In The Globe and Mail newspaper opinion article named Peace on Earth, good shoes toward men, author Rick Salutin touches on an important point.
In the face of overwhelming power, symbolic acts are important. They hold the promise of growth for both sides of any conflict.
Journalist Muntader al-Zaidi, the shoe thrower of Baghdad, has given us all a Christmas present – like the gift of the Musli – in the form of a new way to react to rage and conflict, one that’s symbolic and non-violent. It evokes respect, even from its target, rather than further rage and violence.
Salutin seems to know a little bit about humiliation and shame:
Symbolic acts are therapeutic for people who feel, like many Iraqis and Palestinians, humiliated. You not only lose your homes and lives, you lose your sense of dignity. A restrained, controlled act helps restore that sense.
You could see it in the creativity of people raising shoes on poles in recent demos demanding U.S. withdrawal from Iraq, or pelting military convoys with shoes – rather than blowing them up with IEDs, which assault terrified young soldiers instead of the decision-makers. The latter are rarely exposed, except at press conferences, where the indignity can descend on them, if they have to dodge around like targets in a dunk tank.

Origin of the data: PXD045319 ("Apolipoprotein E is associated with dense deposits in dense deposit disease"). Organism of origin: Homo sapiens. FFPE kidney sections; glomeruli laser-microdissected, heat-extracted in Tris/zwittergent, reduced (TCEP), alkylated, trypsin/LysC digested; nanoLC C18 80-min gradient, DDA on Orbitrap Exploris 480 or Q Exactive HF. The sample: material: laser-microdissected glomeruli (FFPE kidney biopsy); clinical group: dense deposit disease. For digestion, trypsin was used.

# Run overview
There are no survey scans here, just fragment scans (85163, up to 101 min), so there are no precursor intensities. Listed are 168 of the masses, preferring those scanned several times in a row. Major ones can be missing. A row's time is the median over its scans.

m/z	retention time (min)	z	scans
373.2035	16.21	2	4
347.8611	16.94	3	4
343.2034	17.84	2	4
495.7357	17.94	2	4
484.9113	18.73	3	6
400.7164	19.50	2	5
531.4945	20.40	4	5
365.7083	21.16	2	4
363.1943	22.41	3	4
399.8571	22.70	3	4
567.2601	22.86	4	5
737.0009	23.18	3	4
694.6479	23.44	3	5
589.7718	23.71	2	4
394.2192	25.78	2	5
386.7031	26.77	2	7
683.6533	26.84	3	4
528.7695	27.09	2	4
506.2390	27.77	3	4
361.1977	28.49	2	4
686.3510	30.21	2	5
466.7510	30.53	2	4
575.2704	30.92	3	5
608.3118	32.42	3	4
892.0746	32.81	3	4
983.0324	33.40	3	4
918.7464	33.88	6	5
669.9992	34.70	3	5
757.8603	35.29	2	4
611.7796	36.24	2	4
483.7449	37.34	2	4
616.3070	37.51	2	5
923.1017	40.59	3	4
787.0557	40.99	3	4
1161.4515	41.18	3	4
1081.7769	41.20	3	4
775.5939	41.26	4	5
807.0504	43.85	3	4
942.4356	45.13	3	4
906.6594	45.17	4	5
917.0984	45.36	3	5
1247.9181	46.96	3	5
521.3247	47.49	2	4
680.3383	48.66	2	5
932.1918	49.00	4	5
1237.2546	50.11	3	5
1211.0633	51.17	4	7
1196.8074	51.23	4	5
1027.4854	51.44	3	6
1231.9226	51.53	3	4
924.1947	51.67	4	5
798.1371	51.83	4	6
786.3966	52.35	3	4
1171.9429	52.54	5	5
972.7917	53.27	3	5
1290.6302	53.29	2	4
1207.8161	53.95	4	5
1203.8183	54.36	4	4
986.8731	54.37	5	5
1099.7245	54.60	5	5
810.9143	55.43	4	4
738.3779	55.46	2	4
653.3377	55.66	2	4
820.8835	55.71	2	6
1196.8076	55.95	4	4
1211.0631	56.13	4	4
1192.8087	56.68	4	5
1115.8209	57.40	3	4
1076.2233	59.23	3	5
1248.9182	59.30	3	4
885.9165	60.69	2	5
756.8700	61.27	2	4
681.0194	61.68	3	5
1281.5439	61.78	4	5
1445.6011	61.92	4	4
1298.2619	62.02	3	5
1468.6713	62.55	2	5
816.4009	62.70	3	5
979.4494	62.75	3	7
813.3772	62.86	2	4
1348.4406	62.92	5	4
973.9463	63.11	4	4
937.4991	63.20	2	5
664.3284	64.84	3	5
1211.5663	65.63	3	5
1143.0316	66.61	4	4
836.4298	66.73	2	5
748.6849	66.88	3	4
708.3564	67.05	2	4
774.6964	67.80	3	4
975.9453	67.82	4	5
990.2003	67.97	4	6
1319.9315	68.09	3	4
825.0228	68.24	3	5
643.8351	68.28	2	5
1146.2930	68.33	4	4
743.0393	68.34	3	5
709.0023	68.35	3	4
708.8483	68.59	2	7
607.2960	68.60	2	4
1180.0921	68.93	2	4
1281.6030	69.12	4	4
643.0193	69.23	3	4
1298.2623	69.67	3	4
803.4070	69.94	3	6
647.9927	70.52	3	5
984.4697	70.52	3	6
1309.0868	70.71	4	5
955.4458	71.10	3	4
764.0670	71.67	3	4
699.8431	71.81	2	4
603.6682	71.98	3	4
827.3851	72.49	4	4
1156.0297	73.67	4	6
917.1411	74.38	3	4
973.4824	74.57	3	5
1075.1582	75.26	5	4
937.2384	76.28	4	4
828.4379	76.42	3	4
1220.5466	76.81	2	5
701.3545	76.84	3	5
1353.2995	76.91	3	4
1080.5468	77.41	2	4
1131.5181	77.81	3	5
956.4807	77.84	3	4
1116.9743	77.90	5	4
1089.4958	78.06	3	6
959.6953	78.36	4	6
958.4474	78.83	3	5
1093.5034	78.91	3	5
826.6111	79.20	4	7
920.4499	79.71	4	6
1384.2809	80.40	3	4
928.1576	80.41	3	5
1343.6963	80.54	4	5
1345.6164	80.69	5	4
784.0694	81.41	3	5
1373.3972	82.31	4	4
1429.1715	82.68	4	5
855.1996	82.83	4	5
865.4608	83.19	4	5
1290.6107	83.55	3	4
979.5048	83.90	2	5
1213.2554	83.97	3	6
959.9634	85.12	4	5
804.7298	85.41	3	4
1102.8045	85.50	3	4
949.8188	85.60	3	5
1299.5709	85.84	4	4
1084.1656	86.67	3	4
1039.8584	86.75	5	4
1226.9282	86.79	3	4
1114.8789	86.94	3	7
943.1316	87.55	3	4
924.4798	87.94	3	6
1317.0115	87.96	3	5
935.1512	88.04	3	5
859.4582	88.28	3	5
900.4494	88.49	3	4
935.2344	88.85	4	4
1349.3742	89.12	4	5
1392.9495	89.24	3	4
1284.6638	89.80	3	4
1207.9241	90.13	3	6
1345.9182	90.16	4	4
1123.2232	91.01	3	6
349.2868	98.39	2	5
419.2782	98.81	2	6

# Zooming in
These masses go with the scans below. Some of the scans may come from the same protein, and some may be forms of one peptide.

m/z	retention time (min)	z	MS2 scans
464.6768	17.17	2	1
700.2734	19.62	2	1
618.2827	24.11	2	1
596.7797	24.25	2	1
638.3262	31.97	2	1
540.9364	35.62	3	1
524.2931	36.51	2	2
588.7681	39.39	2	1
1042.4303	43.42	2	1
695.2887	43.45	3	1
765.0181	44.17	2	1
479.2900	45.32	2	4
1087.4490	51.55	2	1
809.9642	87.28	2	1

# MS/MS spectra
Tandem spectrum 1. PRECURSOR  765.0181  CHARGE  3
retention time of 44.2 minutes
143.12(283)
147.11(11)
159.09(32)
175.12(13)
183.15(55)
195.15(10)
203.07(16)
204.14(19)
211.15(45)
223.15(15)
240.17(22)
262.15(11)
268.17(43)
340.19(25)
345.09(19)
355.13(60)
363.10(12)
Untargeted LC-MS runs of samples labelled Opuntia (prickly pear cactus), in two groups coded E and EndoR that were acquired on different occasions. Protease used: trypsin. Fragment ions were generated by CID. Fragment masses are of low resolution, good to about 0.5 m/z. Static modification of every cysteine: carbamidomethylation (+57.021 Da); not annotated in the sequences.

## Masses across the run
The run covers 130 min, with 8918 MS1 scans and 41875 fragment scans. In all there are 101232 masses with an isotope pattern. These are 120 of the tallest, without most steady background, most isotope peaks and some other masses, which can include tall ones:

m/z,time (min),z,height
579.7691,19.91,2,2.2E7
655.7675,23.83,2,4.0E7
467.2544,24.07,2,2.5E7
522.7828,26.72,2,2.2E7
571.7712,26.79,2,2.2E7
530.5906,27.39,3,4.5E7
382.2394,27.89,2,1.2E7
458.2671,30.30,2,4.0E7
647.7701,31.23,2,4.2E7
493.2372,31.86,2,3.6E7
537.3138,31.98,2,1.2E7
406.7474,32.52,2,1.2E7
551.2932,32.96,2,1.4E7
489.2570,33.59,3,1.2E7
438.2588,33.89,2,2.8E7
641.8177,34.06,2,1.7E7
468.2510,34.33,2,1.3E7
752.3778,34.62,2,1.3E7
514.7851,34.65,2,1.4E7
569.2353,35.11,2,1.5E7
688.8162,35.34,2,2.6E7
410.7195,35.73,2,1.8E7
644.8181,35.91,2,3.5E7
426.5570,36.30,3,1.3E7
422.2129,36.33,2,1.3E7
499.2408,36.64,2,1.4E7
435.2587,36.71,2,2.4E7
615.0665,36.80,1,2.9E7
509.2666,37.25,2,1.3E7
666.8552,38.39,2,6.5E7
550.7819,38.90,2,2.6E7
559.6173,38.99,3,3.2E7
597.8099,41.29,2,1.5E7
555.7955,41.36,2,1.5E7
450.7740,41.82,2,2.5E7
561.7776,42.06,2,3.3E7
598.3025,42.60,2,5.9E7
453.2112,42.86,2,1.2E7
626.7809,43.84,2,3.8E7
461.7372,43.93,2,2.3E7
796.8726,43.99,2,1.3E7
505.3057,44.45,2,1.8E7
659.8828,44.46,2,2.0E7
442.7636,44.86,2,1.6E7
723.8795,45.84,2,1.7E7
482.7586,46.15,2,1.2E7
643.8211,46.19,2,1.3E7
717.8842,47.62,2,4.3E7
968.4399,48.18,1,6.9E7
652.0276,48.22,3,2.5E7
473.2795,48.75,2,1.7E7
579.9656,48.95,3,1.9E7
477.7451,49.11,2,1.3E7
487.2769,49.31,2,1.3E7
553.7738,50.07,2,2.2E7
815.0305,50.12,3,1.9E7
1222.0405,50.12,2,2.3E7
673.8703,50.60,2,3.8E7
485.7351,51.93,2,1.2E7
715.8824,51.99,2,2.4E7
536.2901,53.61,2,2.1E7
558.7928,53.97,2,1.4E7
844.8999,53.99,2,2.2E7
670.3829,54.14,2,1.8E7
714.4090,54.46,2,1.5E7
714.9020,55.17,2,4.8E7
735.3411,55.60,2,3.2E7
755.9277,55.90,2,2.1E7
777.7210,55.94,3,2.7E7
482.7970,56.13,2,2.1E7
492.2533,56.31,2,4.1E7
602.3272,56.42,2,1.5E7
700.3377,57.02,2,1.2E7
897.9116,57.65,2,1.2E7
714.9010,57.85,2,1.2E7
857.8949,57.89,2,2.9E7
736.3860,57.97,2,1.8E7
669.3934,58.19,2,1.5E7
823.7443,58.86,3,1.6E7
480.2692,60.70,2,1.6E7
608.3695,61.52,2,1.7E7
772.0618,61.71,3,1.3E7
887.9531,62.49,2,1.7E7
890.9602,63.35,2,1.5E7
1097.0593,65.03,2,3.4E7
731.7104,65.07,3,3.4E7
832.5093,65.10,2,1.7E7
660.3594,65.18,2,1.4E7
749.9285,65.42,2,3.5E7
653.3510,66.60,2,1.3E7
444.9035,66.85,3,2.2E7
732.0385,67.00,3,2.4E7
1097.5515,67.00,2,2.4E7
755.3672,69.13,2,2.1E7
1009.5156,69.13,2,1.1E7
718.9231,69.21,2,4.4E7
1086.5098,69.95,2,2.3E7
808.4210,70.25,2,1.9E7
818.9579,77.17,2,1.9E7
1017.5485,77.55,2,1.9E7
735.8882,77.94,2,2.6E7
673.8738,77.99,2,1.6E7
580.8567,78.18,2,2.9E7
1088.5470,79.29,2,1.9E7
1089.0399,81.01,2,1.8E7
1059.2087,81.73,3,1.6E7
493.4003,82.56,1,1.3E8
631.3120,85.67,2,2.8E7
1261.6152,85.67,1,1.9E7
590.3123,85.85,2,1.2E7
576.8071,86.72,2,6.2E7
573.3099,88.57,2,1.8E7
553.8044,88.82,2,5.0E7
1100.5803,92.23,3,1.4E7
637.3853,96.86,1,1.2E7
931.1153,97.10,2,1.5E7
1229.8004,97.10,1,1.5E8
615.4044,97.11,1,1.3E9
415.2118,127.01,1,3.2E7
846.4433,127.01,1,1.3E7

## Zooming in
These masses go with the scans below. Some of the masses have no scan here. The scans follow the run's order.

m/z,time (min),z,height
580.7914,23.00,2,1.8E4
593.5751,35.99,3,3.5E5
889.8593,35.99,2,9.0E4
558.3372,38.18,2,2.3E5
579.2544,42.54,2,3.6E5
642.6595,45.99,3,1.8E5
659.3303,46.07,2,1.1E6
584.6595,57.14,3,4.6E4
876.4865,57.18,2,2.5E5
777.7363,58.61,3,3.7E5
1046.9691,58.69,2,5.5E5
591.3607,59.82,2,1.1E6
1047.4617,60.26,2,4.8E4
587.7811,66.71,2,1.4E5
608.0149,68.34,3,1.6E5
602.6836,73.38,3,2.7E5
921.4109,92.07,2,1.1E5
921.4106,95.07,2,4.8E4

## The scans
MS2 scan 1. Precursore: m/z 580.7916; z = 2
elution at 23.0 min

He argues that even the targets are helped via non-violence:
Such acts can even be helpful for the targets. “This is a gift from the Iraqis … you dog!” yelled the shoe thrower. But he gave George Bush a chance to look quick on his feet and more astute than he ever did after 9/11. Remember his doltish “analysis”: It’s because they hate us for our freedoms. Here he called it an “interesting way for a person to express himself” – as if it gave him something to reflect on, for once. So it was a gift.
Litigation of any kind is a violent activity and should be avoided. It’s not a matter of winning and losing: It’s a matter of not being tricked into degrading yourself to their level.
- Let’s put our heads together and throw some shoes and dodge the trap of being sucked into a war without end.
Try more creative ways; ways that can allow others to join in your situation. Looking outward is always the surest way of rising above.
- It is the nature of pain to focus attention on ourselves.
The lesson that pain brings is that we’re all in it together.
Among the learned the lawyers claim first place, the most self-satisfied class of people, as they roll their rock of Sisyphus and string together six hundred laws in the same breath, no matter whether relevant or not, piling up opinion on opinion and gloss on gloss to make their profession seem the most difficult of all.